Cinematic qualities

Levan Koguashvili on Women From Georgia and Oscar submission Brighton 4th

by Anne-Katrin Titze

Women From Georgia, Blind Dates, and Brighton 4th director Levan Koguashvili on chaos being cinematic: “I remember reading a book about one of my favourite directors, Robert Altman. It talked about why he likes making these group movies with separate stories.”
Women From Georgia, Blind Dates, and Brighton 4th director Levan Koguashvili on chaos being cinematic: “I remember reading a book about one of my favourite directors, Robert Altman. It talked about why he likes making these group movies with separate stories.” Photo: Ed Bahlman

On December 21, 2021 the 94th Academy Awards Oscar Best International Feature Film shortlist was revealed with some notable omissions. Nora Martirosyan’s Should The Wind Drop (Si Le Vent Tombe) from Armenia; Julia Ducournau’s Titane from France; Apichatpong Weerasethakul’s Memoria from Colombia; Zhang Yimou’s Cliff Walkers from China; Kira Kovalenko’s Unclenching The Fists from Russia, and Levan Koguashvili's Brighton 4th (screenplay by Boris Frumin, shot by Phedon Papamichael) from Georgia were among those.

Levan Koguashvili with Anne-Katrin Titze: “The main concern is the cinematic quality of the story.”
Levan Koguashvili with Anne-Katrin Titze: “The main concern is the cinematic quality of the story.”

The Tribeca Film Festival International Narrative Competition jury comprised of Alexander Payne, Melissa Leo, Delroy Lindo, Peter Scarlet, and Lesli Klainberg awarded Best International Narrative Feature to Brighton 4th (produced by Irakli Rodonaya, Olena Yershova, Michel Merkt, Kateryna Merkt), Best Screenplay to Boris Frumin, and Best Actor to Levan Tediashvili for his role as Kakhi, the father of troubled son Soso (Giorgi Tabidze).

In the third instalment with Levan Koguashvili, we discuss his earliest film Women From Georgia and its connection to his latest Brighton 4th, a highlight of the 20th edition of the Tribeca Film Festival.

From Tbilisi, Levan Koguashvili joined me on Zoom for an in-depth conversation on Women From Georgia.

Anne-Katrin Titze: Women From Georgia is a great counterpart to Brighton 4th. I noticed that you are not afraid of chaos. Chaos is where you thrive. The more things happen on screen, the more you get to an essence. Is that true?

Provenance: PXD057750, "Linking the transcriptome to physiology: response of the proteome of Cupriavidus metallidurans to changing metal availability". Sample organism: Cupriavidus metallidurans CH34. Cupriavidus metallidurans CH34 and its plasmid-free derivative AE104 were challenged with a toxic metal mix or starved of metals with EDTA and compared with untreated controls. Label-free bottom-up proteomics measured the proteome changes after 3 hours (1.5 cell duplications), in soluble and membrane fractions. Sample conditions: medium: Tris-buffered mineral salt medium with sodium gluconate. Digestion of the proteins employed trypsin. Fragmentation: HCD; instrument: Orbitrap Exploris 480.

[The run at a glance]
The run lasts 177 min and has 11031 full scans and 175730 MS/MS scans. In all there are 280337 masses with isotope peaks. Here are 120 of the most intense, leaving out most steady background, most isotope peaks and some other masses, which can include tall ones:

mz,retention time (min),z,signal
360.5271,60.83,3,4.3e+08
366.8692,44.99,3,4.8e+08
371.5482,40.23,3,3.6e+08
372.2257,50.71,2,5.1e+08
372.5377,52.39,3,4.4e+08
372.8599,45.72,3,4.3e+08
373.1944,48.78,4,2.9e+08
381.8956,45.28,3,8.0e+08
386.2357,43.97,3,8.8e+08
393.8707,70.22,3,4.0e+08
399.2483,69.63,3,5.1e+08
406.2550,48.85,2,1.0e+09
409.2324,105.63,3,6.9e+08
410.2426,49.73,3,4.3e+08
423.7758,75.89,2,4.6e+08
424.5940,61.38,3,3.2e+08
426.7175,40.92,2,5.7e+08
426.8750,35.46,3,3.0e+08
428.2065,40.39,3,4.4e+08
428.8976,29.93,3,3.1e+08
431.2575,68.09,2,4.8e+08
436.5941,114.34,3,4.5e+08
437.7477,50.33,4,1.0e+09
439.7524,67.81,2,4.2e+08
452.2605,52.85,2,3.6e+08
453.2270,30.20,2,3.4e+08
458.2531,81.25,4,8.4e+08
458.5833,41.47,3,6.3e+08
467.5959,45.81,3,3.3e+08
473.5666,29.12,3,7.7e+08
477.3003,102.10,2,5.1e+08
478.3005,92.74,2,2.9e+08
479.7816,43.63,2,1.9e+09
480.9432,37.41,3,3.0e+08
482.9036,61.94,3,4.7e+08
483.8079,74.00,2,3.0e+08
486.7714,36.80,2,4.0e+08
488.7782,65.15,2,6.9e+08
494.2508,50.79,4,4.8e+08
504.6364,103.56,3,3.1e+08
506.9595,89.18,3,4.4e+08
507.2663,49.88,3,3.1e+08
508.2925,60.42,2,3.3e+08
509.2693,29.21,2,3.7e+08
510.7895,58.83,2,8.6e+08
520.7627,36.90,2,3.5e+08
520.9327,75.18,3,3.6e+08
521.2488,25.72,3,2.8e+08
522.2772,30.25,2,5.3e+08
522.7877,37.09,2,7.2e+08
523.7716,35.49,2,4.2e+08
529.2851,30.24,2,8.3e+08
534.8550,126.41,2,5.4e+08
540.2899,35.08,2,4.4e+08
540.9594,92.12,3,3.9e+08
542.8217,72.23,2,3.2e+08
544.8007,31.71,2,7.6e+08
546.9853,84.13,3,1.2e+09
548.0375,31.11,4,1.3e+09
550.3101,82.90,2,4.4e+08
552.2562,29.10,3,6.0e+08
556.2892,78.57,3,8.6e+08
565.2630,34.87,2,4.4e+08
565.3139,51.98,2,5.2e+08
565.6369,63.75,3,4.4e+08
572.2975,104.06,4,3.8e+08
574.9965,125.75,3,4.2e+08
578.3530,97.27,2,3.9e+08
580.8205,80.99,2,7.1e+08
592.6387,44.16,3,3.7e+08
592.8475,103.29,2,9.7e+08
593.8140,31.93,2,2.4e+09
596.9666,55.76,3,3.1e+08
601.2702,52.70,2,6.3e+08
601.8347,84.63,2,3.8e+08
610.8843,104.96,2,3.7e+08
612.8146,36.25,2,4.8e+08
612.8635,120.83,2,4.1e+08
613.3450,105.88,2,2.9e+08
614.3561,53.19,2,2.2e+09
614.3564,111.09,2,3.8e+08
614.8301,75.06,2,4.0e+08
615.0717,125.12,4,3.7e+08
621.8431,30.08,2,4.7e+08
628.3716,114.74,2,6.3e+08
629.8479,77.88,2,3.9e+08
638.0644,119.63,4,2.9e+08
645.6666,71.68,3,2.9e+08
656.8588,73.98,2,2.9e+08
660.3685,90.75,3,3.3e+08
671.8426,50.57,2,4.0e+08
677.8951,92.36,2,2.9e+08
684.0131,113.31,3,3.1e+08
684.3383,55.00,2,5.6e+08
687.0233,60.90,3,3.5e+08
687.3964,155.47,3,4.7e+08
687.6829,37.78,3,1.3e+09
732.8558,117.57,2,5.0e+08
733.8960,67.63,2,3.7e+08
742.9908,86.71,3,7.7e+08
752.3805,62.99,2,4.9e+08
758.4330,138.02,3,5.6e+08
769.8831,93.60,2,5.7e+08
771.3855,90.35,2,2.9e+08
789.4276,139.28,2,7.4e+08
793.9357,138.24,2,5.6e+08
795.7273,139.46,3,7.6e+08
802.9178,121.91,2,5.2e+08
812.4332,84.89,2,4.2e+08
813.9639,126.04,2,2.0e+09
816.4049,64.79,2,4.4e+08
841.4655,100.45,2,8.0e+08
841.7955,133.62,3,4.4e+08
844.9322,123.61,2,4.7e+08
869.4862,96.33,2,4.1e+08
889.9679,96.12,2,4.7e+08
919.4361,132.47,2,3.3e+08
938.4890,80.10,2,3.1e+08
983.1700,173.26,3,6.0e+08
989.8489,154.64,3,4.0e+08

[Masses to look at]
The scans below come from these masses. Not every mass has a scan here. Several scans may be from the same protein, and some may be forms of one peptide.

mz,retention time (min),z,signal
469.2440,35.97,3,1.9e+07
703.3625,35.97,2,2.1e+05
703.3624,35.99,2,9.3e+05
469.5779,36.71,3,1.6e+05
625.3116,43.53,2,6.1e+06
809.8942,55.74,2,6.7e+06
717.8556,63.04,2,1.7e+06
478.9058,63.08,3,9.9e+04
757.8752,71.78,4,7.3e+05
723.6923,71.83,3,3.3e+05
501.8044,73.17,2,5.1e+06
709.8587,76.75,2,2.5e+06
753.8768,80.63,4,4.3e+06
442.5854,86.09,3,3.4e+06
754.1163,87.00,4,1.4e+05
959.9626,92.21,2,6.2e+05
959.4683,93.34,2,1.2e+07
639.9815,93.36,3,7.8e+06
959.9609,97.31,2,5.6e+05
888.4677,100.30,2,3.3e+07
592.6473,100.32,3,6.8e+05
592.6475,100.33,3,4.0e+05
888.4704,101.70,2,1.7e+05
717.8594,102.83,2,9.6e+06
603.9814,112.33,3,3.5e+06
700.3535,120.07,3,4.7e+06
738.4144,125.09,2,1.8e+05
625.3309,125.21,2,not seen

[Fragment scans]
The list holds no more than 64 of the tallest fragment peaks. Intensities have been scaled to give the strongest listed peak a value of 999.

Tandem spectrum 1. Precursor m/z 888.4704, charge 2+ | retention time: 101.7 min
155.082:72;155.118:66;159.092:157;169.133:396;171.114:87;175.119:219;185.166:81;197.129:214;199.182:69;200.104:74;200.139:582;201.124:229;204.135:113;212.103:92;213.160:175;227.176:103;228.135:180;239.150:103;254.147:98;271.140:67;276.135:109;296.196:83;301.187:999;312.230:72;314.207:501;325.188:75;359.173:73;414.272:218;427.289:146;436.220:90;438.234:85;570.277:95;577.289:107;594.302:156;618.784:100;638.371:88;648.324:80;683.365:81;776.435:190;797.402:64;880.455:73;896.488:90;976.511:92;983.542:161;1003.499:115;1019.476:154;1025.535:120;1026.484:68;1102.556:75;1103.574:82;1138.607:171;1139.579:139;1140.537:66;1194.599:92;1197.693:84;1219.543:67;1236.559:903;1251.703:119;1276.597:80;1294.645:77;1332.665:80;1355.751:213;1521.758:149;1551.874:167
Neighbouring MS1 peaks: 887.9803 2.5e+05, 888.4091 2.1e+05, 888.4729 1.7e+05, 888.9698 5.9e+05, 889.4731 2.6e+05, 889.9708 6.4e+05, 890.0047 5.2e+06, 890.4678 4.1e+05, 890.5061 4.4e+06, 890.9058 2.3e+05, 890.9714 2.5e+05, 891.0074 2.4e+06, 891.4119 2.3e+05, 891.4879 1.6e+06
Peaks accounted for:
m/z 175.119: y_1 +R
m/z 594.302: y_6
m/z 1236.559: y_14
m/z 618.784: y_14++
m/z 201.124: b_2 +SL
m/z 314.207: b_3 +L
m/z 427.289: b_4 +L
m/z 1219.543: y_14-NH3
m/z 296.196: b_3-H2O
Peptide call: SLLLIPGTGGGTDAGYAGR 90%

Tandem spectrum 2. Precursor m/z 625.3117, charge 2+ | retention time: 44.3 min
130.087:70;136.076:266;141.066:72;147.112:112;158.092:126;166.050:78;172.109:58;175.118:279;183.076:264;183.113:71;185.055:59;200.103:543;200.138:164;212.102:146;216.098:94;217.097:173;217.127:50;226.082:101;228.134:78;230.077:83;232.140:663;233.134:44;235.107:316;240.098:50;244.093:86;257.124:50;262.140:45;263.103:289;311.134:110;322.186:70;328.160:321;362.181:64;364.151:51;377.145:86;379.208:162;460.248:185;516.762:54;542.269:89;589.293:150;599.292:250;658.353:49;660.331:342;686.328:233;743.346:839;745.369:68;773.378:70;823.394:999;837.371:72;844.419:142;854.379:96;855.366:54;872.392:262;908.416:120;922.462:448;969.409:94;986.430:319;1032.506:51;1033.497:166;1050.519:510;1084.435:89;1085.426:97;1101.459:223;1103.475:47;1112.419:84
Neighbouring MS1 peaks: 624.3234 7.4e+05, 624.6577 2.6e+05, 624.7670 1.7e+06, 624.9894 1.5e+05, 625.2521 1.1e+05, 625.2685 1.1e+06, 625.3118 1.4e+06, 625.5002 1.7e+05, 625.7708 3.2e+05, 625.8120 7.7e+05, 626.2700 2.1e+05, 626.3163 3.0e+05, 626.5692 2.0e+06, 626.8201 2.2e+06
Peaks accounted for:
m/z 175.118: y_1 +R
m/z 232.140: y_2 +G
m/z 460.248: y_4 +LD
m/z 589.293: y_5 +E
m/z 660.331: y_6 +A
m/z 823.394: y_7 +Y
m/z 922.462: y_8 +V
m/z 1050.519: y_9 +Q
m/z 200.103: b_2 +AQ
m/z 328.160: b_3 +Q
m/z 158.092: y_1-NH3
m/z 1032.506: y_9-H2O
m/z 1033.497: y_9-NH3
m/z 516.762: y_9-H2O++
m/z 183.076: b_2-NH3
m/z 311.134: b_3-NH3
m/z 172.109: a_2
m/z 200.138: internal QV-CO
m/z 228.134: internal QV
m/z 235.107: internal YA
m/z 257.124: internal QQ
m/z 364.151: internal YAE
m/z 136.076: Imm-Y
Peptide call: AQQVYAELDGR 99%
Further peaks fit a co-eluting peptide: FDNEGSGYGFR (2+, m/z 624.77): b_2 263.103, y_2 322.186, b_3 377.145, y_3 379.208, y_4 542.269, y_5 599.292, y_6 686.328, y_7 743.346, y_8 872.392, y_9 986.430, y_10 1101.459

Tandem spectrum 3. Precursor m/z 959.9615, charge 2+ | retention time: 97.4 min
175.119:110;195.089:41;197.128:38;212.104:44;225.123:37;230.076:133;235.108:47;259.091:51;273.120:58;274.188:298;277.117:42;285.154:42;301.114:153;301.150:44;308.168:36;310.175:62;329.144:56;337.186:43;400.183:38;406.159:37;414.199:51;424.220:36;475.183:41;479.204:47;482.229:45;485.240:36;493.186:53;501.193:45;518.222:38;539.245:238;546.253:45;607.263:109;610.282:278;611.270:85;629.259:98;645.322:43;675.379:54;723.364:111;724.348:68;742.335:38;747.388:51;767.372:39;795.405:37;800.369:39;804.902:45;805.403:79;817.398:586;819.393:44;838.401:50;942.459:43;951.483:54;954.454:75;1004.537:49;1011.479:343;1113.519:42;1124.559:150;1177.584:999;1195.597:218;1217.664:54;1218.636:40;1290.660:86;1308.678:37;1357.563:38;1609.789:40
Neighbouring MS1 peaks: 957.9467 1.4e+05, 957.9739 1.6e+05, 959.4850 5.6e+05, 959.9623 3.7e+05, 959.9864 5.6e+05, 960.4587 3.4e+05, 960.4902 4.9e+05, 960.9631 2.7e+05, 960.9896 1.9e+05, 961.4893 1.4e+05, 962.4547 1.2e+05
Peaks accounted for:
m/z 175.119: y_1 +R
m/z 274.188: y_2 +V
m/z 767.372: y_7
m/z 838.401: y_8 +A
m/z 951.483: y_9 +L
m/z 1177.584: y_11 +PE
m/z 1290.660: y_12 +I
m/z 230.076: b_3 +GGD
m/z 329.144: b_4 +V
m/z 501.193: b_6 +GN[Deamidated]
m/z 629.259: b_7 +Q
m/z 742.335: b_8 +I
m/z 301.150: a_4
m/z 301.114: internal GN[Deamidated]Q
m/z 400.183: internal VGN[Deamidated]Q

Levan Koguashvili: Yes, chaos, I think generally, is very cinematic. It’s an opportunity for directing. It’s an opportunity for cutting, also. I remember reading a book about one of my favourite directors, Robert Altman. It talked about why he likes making these group movies with separate stories. He said because whenever I don’t like one story I can cut to another. It’s also an opportunity to hide somewhere in a way in this chaos. The main concern is the cinematic quality of the story.

AKT: You are masterful at layering conversations. I understand even if I don’t know the language, which is remarkable. How do you work with your subtitle person?

LK: Oh, I had an amazing subtitle company, LVT, they are based in New York. Jerry Rudes. They also have an office in Paris.

Levan Koguashvili on the women making sacrifices: “What you noticed I appreciate because it’s why this story was important to me. It had many layers. The enjoyment of sacrifice was one of the layers.”
Levan Koguashvili on the women making sacrifices: “What you noticed I appreciate because it’s why this story was important to me. It had many layers. The enjoyment of sacrifice was one of the layers.”

AKT: Subtitle people don’t get enough credit when they do such a good job.

LK: He was amazing, because I came to him with lots of complicated text and he would sit with me for three or four days editing. It was an amazing process to see how this amazing professional understands what subtitles are about. How he leaves only the most important stuff and shortens it - it was art. At the time it was easier because I lived in New York. After that I always try to find an excuse to work with this guy.

AKT: Especially in the scene when all the women are talking and we don’t even know who says what, the excerpts in the subtitles allow us to get the total gist of the conversation.

LK: He understands cinema and feels that scene, the pace of the scene; it’s so important.

AKT: Are you ever going to make a musical? The singer in the nursing home, who starts crooning Amapola, is still heard over other scenes that would have a very different mood were it not for the music.

LK: Ha, thank you so much! Basically when I went to film school in Russia it was a tough time in the Nineties, so it was not so much about shooting something. They called it stage exercises. Basically we were doing theatre, because I did a Hamlet monologue, excerpts from Carmen and all those Russian classics. Basically I was doing 30, 40 minutes theatre. I always had these music pieces and I enjoyed doing a little bit of dancing and elements of musicals. I don’t know, so many stories are going on in my head right now. Stories from the Nineties and crime movies, which I was to make.

Levan Koguashvili: “When you have a story with many layers on a philosophical aspect, this is something you want to do, that was the idea of this film.”
Levan Koguashvili: “When you have a story with many layers on a philosophical aspect, this is something you want to do, that was the idea of this film.”

AKT: When you say crime movies, just think of Claude Lelouch’s Le voyou, which begins with a musical sequence before it becomes a crime comedy.